On Friday, Secretary of State Mike Pompeo issued fresh claims against China over its alleged role in the Covid-19 pandemic, saying the US has evidence the virus may have originated among workers of a Chinese biolab long before the first case was officially reported. Beijing has yet to respond, but previously dubbed Pompeo a “real master of lies.”
Researchers from China’s Centre for Disease Control and Prevention, the People’s Liberation Army, and public health research institutes fear the global death toll from COVID could spike from roughly 2 million – as it stands now – to 5 million in less than two months, the South China Morning Post reports, citing a scientific report.
Xu, who has been involved in studying the new coronavirus since at least January 2020, said avoiding the worst case scenario would require people in countries around the world to continue following social distancing and mask guidelines, and, possibly, the acceleration of vaccination programmes.
Under the “optimistic” scenario, the death toll would be limited to 300,000, rather than 3 million. An anonymous researcher from the Institut Pasteur in Shanghai told the Post that the latter scenario could cause a collapse of the global health care system, in part because “people die en masse when they cannot get even the most basic care in hospitals.” Countries around the world have suffered spiking fatalities rates from a range of ailments unrelated to COVID-19, including heart disease, cancers, and other serious maladies because hospital capacity has been converted for COVID use.
The virus’ continuing mutation is another major problem, according to Xu and his colleagues, with researchers saying it could become a permanent seasonal phenomenon if it adapts to hide effectively in the human body. With this in mind, the researchers suggested that even China’s comparatively successful strategy of strict, pinpoint containment may prove ineffective.
The researchers published their findings in Disease Surveillance, a Chinese peer-reviewed journal.
Blame Game Heats Up
US Secretary of State Mike Pompeo hit China with new allegations over the global coronavirus crisis on Friday, saying the US government “has reason to believe that several researchers” from the Wuhan Institute of Virology had become “sick in autumn 2019, before the first identified case of the outbreak, with symptoms consistent with both COVID-19 and common seasonal illnesses.”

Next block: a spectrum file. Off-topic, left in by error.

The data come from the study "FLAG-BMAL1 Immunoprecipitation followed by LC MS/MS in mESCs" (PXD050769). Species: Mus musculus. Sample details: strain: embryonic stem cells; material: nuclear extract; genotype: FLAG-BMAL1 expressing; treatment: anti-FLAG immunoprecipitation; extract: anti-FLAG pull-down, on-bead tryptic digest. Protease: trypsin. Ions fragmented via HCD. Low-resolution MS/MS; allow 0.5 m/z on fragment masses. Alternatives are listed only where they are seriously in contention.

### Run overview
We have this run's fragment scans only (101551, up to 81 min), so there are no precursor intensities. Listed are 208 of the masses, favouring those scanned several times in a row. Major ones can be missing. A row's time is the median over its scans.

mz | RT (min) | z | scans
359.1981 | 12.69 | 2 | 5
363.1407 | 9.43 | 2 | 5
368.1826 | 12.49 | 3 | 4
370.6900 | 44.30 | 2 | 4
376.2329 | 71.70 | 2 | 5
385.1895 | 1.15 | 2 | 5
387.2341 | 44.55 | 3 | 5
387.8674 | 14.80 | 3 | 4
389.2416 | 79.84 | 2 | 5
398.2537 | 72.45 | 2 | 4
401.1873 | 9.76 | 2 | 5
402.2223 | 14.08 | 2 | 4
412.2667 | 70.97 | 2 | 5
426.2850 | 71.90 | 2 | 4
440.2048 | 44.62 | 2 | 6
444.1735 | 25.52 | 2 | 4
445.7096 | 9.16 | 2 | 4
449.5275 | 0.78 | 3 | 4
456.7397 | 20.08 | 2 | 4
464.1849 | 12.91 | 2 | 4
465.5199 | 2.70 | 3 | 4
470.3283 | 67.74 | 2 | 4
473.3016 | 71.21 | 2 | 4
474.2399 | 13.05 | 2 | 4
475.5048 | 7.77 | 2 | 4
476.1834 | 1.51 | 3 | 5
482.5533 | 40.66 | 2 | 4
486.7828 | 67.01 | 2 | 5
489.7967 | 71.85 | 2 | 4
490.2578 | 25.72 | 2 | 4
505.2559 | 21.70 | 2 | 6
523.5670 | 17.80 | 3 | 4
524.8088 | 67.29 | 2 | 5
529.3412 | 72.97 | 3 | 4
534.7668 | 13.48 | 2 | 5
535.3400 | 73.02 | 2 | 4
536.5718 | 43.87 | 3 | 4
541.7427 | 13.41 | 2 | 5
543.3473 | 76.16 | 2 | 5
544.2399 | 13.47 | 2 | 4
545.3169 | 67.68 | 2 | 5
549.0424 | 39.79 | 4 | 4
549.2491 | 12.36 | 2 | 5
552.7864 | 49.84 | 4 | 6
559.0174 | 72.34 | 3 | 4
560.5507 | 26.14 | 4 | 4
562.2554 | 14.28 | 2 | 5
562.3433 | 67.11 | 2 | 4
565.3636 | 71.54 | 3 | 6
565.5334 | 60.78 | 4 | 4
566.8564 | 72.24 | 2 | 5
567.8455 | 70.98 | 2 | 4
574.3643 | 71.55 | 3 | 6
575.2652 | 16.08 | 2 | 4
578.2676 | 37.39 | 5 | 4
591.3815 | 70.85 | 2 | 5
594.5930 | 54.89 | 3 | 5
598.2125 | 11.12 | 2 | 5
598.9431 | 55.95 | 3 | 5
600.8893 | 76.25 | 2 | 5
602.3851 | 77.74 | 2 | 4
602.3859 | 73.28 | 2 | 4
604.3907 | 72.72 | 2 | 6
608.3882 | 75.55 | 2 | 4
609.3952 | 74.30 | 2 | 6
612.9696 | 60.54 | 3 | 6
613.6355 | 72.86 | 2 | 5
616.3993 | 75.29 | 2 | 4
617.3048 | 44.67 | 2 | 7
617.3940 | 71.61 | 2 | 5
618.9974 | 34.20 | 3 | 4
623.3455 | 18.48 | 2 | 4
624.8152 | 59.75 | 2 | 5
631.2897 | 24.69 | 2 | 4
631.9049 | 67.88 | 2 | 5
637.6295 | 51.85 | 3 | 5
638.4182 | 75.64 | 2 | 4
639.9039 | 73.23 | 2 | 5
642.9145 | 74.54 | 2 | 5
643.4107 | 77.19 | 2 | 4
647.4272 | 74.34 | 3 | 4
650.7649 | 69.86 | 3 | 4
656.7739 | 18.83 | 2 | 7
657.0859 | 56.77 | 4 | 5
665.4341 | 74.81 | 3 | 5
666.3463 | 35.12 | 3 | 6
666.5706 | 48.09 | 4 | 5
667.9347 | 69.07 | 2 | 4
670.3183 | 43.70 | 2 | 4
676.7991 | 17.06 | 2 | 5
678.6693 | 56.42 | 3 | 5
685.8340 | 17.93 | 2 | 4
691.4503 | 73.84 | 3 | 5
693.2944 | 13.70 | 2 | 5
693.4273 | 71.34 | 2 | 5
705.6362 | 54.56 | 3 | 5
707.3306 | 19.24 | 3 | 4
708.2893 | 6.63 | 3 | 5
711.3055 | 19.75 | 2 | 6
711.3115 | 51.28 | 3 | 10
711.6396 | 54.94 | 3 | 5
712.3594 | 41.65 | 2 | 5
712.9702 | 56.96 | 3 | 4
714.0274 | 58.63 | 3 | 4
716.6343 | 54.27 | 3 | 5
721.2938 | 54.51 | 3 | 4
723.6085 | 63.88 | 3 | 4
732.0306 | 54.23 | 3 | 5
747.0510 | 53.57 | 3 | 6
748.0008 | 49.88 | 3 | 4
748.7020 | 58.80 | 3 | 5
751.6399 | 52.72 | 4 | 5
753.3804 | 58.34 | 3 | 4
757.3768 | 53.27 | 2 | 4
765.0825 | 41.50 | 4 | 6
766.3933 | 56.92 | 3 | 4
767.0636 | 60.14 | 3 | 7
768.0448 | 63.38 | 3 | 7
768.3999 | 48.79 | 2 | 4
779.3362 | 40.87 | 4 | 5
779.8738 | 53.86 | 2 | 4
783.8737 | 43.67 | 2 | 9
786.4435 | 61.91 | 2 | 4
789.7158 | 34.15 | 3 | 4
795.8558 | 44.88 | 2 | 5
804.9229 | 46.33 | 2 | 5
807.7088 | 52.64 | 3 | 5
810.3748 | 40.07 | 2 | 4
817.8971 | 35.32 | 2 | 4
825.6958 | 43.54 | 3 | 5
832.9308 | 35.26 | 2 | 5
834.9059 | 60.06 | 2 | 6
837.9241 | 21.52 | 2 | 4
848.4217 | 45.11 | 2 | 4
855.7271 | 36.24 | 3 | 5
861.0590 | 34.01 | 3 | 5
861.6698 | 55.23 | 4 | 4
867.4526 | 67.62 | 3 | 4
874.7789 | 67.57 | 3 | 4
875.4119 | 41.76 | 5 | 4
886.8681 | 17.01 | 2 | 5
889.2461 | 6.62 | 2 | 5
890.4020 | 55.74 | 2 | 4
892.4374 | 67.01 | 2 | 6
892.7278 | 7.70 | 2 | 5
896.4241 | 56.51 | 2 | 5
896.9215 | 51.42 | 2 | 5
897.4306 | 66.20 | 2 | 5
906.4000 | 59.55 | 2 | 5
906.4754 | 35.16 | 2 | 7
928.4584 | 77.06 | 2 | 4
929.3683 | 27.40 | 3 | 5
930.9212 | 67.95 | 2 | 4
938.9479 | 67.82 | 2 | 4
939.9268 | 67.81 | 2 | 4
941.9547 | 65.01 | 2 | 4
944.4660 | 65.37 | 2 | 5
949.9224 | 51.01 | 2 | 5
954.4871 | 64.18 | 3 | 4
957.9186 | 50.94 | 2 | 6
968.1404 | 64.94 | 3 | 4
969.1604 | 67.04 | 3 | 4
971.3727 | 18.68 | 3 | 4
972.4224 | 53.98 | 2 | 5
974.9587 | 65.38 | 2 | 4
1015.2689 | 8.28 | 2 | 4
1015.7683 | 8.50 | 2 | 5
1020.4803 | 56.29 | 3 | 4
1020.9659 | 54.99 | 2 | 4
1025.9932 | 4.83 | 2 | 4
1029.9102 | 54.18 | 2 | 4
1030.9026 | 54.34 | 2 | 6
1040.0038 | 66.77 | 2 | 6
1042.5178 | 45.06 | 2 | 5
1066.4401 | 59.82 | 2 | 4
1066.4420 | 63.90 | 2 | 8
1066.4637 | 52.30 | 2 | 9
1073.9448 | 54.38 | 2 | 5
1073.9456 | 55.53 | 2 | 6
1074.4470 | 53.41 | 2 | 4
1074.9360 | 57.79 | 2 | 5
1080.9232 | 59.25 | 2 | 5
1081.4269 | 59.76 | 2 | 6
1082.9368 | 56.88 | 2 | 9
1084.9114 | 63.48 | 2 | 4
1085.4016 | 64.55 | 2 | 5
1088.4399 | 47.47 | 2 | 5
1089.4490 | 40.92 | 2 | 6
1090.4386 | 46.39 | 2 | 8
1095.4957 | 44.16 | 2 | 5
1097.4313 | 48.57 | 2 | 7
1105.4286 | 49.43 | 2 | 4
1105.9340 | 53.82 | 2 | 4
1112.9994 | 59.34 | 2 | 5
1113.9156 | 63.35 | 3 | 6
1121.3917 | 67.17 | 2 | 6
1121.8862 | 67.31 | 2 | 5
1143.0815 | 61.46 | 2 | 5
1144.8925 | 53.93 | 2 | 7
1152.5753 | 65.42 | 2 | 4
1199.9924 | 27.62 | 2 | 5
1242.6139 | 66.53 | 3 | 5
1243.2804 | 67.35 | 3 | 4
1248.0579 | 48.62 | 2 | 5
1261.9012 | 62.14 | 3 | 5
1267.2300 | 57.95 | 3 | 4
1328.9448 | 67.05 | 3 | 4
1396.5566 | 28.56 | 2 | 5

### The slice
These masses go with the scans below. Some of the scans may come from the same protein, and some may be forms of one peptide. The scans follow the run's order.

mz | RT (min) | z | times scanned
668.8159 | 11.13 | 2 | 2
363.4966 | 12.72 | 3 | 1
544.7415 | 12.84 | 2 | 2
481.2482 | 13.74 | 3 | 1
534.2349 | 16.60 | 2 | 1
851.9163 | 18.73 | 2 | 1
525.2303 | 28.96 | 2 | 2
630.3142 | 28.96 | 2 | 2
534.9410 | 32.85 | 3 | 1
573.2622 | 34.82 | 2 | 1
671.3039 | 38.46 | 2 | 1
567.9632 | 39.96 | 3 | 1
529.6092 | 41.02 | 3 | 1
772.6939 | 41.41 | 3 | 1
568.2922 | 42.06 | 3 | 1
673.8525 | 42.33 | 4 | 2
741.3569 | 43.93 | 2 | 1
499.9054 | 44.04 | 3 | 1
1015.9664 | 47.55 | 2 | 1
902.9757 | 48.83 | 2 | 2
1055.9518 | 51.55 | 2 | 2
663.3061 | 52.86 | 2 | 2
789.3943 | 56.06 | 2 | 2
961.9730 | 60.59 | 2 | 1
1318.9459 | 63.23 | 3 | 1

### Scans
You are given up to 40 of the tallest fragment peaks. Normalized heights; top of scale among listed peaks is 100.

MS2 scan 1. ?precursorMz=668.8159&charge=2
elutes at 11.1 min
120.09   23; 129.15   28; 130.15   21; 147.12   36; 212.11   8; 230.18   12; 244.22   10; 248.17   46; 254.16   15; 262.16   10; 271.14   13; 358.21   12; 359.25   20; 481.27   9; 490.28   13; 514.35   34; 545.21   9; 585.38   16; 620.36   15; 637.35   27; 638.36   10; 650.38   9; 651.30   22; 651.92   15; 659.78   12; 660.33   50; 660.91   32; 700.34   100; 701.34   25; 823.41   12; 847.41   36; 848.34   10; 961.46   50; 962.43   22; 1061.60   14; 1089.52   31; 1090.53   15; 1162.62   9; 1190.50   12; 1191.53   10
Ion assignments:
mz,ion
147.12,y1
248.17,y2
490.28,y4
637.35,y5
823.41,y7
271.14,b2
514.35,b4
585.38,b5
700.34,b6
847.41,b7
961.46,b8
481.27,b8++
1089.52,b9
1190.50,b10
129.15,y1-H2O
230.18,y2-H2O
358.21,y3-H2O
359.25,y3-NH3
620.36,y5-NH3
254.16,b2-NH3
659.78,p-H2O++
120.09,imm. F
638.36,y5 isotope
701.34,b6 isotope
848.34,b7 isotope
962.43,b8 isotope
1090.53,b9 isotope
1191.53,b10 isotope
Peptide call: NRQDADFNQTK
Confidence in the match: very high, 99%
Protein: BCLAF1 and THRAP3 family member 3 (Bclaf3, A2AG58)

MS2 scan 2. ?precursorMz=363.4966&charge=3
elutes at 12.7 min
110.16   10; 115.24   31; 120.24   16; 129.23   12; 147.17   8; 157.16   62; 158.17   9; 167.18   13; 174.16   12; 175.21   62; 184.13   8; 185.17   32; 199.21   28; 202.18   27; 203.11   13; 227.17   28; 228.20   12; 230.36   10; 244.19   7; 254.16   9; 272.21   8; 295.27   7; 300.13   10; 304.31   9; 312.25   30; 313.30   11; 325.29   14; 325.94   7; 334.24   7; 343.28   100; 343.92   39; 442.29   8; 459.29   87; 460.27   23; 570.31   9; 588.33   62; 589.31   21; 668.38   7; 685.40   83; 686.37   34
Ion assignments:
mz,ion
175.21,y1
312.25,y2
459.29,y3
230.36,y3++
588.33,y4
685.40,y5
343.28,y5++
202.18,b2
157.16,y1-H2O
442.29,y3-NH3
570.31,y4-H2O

The diplomat referred to scientific reports from last year that the Wuhan lab had been involved in researching a bat coronavirus with a 96.2 percent whole-genome level identical to SARS-Cov-2, and accused lab officials of failing to be “transparent” or “consistent about its work” with the genetically similar virus. Pompeo also accused the lab of collaborating with the Chinese Defence Ministry on secret projects.
Pompeo’s remarks followed the arrival in Wuhan of a ten-person team of World Health Organisation (WHO) scientists earlier this week, with their mission including studying the origins of the COVID-19 pandemic, including just how the novel coronavirus was able to jump from bats to humans.
The US and China have spent nearly a year arguing about the virus’s origins, with Washington and its allies claiming last spring that it may have escaped from the Wuhan biolab, and China countering by suggesting the US Army may have spread the virus in the city during the 2019 Military World Games. Neither side has offered conclusive evidence to back up their claims. However, media investigations in the summer of 2020 revealed that Chinese, American, Canadian and Australian scientists and institutions all collaborated heavily at the Wuhan lab, including in experiments involving bat coronaviruses. The US National Institutes of Public Health, for example, reportedly committed some $3.7 million in grant money for bat virus transmission research.
This aerial view shows the P4 laboratory (C) on the campus of the Wuhan Institute of Virology in Wuhan in China’s central Hubei province on May 13, 2020.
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